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Stigma of Addiction

Stigma of Addiction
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Stigma of Addiction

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The stigma surrounding the disease of addiction is literally killing people.

stigmasadThere has been increasing effort by the media and administration to educate everyone that substance abuse is in fact a disease. Addiction is characterized by an “allergy of the body and an obsession of the mind.” The two pronged aspect of this disease makes it necessary for those afflicted by it to gain outside help to recover.

There is a major road block when it comes to getting people into treatment for drug and alcohol addiction. Some estimate that for every ten people who want treatment there is only enough treatment resources for one.

Tragically, for many, the stigma of identifying with this disease is worse than death.

Complications of Prejudice

An enormous amount of misinformation and a high prevalence of myths regarding the topic of addiction works only to compound and further the negative images of this disease.

According to the National Surveys on Drug Use and Health (NSDUHs) from 2009 to 2011 over 27% of those who suffer from mental health and/or drug addiction do not seek help due to the stigma that surrounds the disease.

stigmashameDerogatory terms like “junkie,” “tweaker” and many others work to segregate and ostracize people. These all too common terms show the tendency to generalize and dehumanize people who are suffering from an illness. We do not shame cancer patients, but we as a society have a tendency to villainize people struggling with substance abuse.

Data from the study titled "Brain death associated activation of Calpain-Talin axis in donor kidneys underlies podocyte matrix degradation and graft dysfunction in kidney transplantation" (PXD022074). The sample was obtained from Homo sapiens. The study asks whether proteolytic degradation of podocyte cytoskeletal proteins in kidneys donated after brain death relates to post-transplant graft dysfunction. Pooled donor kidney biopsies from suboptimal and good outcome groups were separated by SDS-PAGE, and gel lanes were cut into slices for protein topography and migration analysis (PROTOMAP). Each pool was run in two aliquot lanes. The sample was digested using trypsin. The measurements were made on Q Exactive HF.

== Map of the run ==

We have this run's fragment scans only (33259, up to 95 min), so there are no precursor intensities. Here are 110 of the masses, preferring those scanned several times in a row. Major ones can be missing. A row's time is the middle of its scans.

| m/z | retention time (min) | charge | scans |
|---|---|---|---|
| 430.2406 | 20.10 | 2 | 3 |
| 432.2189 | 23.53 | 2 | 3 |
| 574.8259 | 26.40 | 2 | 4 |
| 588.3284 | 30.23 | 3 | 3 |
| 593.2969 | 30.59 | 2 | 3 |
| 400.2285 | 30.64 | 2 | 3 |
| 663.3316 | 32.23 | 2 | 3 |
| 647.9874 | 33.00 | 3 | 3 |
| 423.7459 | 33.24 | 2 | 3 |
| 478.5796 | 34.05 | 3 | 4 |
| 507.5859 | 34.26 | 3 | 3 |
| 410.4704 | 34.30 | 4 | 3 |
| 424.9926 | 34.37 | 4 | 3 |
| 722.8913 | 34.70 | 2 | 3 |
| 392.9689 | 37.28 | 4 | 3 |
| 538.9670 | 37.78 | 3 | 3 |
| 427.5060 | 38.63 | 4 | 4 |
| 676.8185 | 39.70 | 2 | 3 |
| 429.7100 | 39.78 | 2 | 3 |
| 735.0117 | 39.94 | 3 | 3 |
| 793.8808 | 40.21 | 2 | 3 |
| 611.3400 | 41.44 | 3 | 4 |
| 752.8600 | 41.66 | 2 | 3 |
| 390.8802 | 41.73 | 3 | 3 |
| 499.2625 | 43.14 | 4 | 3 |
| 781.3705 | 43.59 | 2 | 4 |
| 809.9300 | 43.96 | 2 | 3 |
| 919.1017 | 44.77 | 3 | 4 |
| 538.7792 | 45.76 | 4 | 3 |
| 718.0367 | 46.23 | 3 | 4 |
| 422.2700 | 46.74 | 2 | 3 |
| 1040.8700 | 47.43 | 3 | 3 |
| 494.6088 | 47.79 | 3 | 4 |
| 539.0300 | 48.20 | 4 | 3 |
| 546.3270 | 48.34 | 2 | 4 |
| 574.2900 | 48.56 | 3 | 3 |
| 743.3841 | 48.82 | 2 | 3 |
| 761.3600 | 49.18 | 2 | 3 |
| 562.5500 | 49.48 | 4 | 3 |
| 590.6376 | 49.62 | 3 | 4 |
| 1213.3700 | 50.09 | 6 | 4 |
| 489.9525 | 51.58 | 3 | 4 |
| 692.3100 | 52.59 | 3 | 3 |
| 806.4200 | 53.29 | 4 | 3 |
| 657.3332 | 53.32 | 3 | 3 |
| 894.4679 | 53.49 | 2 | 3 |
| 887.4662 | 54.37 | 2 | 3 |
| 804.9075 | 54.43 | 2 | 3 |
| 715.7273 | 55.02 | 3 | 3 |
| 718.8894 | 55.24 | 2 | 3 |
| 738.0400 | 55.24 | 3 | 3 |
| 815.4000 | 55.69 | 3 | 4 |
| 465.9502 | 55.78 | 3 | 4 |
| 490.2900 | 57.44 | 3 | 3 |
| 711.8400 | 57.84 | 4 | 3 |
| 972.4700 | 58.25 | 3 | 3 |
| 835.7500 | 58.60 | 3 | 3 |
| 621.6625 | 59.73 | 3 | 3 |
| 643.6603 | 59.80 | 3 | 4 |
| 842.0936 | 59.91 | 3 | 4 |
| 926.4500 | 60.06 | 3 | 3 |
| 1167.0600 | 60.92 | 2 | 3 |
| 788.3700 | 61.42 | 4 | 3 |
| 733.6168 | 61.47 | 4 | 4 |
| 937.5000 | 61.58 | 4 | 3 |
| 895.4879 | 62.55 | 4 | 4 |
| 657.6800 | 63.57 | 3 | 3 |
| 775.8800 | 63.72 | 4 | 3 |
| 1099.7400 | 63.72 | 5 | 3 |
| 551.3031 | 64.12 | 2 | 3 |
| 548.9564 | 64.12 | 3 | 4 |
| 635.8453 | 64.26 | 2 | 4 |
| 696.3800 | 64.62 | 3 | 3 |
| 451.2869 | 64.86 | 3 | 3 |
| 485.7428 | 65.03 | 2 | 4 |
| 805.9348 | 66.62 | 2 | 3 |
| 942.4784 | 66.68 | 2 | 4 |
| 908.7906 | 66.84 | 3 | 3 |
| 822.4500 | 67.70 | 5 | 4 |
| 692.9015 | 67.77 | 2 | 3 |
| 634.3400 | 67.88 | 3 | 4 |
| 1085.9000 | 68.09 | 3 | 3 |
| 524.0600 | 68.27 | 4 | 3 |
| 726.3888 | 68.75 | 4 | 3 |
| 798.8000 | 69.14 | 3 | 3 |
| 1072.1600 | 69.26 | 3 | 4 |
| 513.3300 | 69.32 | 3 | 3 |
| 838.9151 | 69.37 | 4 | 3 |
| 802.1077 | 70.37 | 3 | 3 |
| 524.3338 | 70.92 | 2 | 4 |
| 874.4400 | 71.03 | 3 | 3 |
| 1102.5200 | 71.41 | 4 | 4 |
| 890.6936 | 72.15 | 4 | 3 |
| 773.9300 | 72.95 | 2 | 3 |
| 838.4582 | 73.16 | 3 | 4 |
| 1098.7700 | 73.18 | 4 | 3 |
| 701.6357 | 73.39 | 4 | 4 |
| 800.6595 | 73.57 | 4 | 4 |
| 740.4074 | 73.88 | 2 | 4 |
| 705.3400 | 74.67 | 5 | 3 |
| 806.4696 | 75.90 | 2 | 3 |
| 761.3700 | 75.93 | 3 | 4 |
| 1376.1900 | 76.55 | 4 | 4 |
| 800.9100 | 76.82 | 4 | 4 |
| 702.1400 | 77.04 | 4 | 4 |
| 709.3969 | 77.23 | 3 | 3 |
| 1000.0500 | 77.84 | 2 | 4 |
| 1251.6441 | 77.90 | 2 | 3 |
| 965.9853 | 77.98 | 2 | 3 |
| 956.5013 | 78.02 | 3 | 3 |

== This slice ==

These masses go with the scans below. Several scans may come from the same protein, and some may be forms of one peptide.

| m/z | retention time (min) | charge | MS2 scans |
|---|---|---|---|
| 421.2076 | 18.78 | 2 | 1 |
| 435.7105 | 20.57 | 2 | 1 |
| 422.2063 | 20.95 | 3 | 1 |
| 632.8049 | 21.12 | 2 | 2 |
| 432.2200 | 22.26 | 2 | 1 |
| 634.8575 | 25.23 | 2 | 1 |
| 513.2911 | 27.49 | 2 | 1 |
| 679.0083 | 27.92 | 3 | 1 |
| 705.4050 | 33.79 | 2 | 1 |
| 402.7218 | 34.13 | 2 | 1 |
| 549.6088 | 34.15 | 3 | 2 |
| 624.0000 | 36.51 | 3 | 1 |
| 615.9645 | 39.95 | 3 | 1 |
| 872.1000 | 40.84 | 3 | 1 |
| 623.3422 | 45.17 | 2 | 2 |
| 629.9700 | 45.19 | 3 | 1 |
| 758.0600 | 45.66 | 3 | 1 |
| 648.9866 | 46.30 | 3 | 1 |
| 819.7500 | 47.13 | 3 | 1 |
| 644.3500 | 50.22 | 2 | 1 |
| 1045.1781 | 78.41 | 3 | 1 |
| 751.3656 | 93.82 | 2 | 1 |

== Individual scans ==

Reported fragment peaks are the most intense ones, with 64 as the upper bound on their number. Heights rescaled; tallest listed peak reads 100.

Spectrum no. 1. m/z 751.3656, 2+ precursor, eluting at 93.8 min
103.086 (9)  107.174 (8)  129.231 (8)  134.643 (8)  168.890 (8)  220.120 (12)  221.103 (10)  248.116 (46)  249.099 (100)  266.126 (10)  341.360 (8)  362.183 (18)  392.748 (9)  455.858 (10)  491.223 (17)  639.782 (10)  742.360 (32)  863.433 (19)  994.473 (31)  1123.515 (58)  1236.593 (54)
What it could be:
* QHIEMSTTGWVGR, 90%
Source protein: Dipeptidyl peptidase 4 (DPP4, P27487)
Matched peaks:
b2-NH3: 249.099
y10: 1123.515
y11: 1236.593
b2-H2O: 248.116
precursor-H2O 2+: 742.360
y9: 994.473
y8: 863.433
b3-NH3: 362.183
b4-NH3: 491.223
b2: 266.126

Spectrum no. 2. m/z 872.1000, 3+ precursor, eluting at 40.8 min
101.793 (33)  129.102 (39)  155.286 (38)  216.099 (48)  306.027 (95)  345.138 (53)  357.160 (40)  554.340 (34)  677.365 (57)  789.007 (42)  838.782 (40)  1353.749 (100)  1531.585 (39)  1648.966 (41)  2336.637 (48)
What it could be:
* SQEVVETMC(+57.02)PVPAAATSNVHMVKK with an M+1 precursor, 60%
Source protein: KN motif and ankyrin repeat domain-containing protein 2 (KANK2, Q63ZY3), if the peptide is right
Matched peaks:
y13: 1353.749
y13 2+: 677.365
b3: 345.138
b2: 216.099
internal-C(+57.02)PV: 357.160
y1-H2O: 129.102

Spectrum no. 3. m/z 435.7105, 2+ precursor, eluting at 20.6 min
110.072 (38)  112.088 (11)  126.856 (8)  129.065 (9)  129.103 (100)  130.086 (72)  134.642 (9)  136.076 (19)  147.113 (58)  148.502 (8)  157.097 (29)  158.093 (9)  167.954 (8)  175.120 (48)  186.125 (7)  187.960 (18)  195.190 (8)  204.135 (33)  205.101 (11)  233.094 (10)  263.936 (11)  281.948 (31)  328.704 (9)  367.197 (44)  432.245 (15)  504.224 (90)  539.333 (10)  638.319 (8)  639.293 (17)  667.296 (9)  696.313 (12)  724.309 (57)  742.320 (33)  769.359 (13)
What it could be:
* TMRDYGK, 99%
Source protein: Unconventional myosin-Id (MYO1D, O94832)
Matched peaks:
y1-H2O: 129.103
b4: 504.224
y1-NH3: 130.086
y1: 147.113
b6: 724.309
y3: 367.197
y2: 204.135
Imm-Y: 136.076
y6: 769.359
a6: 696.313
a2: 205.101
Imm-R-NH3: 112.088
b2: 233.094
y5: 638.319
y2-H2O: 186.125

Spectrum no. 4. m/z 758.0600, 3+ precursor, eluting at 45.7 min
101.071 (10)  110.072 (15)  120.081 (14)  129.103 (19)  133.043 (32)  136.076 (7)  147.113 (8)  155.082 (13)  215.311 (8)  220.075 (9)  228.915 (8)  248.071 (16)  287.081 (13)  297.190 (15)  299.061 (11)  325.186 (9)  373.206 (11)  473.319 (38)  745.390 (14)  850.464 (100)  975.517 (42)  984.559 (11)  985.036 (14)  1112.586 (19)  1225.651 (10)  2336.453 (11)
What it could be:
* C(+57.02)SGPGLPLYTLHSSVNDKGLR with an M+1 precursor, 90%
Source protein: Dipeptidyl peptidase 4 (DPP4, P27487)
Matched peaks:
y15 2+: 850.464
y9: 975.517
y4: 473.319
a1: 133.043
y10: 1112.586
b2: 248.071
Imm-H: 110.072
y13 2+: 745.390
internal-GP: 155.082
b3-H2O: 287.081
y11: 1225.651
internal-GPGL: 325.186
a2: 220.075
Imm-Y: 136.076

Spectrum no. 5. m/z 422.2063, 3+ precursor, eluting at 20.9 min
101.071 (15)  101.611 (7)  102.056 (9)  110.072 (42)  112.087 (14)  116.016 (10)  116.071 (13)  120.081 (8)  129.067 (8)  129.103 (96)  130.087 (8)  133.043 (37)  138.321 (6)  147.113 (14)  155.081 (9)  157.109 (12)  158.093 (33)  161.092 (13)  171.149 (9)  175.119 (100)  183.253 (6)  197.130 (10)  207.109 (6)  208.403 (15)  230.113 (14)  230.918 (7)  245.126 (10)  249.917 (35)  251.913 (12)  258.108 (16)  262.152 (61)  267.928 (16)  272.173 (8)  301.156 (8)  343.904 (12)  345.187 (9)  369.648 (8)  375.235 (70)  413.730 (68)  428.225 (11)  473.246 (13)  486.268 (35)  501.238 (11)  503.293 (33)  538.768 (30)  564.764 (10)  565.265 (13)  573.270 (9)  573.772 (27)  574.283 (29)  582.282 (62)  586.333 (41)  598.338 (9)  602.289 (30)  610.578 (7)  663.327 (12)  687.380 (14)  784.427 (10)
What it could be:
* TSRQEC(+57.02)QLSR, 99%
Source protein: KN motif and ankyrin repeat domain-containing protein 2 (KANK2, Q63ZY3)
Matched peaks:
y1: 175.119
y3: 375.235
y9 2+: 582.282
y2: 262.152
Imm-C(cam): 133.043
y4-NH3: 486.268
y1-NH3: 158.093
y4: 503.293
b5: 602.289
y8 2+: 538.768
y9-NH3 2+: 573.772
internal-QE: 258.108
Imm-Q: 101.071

The lack of understanding of the nature of this disease can even lead someone who is seeking guidance to avoid places and programs of recovery based solely on gossip. It is common to hear warnings of danger and encouragements of fear regarding the twelve step programs and treatment centers.

Rarely do people proudly announce when they graduate from a rehab program, but they should.

Post Detox: The Stigma Persists

StopStigmaThe stigma doesn’t end with active use. Even for people who are in long-term recovery discrimination still occurs.

People who have been abstinent from drugs and alcohol for years still find themselves faced with a choice, either live a double life or live with discrimination. Images of some of the most extreme cases come to mind and are incorrectly applied to anyone who identifies as having a substance abuse problem.

It is no small feat to have overcome a debilitating disease of addiction. Instead of meeting people in recovery with suspicion and fear we should celebrate and commend their achievement.

Conclusion

It seems that the old idiom that “words can hurt” is taken to new heights when it comes to substance abuse disorders. For those struggling with addiction, getting help is a matter of life and death.

The numbers are staggering. An estimated 24 million Americans, or 1 in 10 adults, have a problem with alcohol or drugs. The denial of far too many is perpetuated by the stigma and fear of being stereotyped.

It is archaic and inhumane for people to be prevented from getting the necessary help simply as a consequence of stigma. What is more important, solving the problem or playing the blame game?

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